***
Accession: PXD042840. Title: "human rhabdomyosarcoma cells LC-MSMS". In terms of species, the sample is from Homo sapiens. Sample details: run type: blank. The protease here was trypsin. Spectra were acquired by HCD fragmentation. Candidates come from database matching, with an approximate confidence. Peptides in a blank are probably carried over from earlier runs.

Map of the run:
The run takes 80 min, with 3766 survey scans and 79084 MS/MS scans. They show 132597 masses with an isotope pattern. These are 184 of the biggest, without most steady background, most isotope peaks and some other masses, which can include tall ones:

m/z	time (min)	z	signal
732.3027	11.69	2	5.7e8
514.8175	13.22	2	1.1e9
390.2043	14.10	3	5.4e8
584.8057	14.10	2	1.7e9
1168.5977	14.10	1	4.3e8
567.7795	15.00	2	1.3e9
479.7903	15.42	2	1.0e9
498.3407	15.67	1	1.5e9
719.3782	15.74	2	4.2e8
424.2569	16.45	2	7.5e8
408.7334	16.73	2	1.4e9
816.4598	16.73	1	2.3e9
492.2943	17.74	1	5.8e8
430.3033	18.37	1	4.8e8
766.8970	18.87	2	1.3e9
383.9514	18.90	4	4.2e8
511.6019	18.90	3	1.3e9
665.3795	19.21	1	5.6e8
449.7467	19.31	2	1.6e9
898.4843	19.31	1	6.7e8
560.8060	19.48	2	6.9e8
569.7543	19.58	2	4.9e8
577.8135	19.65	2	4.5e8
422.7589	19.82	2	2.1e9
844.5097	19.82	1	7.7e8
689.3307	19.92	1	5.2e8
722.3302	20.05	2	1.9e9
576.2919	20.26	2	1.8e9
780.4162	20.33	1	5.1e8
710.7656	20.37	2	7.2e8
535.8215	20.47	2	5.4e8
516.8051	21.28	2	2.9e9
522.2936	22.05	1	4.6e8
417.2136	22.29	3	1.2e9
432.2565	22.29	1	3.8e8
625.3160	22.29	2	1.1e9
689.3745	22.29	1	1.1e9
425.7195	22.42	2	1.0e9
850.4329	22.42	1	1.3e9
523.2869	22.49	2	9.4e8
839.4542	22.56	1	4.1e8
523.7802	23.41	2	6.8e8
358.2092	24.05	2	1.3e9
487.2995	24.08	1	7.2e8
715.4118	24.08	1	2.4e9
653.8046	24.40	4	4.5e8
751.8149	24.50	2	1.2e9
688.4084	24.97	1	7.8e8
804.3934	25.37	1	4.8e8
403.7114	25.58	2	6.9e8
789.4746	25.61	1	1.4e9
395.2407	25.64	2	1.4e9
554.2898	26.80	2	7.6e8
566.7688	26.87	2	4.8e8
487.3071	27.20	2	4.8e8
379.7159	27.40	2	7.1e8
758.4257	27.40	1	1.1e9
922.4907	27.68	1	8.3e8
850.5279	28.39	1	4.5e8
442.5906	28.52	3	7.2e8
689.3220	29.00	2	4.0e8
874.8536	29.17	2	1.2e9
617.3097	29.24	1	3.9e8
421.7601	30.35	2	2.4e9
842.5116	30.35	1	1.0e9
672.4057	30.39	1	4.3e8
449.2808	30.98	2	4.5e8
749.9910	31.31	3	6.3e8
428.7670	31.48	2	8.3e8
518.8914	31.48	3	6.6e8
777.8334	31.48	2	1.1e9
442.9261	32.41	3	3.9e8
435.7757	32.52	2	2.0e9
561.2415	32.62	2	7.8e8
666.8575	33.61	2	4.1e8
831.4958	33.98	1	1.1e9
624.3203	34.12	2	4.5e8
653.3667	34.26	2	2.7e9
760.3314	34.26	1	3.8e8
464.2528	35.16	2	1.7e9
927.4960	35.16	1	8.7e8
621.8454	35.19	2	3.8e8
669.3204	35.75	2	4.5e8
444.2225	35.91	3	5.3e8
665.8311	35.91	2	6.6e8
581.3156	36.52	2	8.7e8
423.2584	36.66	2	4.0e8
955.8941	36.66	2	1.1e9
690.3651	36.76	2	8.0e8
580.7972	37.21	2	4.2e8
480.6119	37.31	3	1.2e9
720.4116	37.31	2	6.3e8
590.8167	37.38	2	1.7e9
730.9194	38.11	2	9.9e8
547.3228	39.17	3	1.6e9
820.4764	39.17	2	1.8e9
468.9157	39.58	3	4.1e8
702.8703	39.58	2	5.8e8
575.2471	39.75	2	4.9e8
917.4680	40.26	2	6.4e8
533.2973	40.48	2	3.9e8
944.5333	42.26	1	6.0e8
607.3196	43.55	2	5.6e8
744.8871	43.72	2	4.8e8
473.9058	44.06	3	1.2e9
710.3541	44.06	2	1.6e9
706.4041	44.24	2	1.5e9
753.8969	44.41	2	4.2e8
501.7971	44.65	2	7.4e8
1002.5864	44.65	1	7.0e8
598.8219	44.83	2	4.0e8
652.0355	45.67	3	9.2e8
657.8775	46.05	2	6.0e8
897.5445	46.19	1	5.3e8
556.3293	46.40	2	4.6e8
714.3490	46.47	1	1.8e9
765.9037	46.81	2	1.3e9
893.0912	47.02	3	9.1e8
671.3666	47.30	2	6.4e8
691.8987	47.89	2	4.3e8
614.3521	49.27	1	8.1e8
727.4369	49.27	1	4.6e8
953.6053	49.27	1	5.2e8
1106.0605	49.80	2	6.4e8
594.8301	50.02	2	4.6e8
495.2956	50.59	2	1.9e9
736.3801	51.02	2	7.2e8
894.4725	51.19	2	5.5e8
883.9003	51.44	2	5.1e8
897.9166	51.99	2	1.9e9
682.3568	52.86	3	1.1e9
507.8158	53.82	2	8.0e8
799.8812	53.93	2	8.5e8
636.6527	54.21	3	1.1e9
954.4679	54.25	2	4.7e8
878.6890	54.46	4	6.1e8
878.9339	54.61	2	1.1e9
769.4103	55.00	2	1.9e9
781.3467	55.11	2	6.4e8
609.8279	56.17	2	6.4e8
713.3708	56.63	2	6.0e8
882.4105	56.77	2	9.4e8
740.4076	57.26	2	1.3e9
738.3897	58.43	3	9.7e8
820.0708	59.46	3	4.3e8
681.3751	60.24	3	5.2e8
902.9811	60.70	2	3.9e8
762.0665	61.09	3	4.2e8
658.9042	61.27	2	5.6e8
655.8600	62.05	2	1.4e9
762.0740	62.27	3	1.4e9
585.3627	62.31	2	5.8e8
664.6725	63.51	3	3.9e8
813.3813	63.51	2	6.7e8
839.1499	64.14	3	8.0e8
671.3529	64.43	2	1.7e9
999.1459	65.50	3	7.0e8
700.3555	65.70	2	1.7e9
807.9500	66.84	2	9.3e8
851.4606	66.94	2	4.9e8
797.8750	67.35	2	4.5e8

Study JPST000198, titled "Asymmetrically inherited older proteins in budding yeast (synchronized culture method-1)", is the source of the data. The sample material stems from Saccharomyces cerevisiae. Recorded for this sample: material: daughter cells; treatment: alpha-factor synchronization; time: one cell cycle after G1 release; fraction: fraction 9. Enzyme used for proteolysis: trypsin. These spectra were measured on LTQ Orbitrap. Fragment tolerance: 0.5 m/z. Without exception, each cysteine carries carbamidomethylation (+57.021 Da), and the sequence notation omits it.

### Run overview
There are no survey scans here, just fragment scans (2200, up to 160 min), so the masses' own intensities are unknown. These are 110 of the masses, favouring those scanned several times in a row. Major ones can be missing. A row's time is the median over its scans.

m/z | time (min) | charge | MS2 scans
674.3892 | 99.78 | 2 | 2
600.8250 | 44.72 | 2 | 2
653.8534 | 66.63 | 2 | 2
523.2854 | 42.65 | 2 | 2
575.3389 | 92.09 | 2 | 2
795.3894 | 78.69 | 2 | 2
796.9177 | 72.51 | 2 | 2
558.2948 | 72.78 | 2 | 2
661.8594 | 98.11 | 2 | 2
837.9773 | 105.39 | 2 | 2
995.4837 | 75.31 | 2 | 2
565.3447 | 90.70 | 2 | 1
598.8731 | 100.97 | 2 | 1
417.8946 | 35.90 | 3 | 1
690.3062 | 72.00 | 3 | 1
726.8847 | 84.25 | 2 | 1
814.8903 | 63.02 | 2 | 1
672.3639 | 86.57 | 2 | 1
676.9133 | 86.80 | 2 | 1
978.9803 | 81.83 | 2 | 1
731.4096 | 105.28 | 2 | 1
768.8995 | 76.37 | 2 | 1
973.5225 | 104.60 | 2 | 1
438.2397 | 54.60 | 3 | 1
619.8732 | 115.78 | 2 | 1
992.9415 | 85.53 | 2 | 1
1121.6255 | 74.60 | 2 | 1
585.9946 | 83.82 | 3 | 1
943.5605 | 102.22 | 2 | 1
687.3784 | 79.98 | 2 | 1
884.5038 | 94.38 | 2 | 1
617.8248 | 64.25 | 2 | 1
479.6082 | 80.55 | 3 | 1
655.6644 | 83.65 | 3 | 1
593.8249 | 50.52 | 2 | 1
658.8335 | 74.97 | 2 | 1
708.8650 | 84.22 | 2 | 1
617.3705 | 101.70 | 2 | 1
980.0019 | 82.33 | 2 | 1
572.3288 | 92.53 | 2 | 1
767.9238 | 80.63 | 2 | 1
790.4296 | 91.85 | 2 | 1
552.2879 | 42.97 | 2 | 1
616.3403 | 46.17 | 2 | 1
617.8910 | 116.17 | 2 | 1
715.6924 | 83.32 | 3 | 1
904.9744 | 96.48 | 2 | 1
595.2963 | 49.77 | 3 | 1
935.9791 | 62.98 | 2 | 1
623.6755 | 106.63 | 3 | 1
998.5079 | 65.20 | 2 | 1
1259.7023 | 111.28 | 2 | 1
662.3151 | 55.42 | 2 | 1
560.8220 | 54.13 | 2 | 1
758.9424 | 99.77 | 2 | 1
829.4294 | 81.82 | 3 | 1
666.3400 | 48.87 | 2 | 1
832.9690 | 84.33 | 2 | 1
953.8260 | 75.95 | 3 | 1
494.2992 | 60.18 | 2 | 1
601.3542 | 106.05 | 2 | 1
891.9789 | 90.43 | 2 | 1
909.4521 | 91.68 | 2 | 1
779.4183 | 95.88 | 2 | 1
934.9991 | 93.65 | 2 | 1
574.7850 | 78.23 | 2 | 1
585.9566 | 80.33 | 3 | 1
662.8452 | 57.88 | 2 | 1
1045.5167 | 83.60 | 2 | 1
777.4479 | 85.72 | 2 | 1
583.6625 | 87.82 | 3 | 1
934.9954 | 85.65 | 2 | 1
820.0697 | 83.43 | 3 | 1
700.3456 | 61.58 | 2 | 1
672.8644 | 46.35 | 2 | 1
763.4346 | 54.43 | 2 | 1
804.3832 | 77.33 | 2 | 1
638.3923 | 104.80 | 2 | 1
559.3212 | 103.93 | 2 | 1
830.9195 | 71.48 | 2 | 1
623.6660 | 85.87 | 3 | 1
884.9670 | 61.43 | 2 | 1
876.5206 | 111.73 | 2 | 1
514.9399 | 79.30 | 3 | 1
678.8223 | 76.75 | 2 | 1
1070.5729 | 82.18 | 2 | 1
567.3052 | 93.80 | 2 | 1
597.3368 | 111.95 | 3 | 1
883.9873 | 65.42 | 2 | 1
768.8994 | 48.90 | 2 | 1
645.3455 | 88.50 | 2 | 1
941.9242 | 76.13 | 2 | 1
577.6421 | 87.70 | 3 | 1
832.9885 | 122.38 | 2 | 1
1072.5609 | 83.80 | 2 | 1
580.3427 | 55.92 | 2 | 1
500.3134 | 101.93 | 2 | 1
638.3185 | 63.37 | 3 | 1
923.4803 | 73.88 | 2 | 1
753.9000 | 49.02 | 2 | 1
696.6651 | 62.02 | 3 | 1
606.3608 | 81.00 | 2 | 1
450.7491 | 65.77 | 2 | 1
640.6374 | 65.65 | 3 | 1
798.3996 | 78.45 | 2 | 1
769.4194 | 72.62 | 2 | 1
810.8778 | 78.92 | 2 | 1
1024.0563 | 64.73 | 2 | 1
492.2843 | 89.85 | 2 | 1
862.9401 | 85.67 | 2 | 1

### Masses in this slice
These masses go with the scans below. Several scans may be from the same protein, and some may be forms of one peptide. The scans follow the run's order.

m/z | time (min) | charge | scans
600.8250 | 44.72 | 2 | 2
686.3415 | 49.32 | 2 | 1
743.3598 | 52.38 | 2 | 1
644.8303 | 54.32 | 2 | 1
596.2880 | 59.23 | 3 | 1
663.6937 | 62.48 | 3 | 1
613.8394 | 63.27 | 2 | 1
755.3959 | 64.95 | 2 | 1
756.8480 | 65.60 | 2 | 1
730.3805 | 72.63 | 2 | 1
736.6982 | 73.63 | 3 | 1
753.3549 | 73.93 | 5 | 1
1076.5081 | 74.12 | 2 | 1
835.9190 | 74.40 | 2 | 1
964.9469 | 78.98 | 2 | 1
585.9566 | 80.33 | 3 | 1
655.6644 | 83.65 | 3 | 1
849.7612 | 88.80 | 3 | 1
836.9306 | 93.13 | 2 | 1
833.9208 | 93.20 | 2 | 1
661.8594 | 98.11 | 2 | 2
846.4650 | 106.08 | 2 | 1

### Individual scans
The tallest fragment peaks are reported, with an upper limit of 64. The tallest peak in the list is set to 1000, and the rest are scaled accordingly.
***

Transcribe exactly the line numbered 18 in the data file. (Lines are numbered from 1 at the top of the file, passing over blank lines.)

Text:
430.3033	18.37	1	4.8e8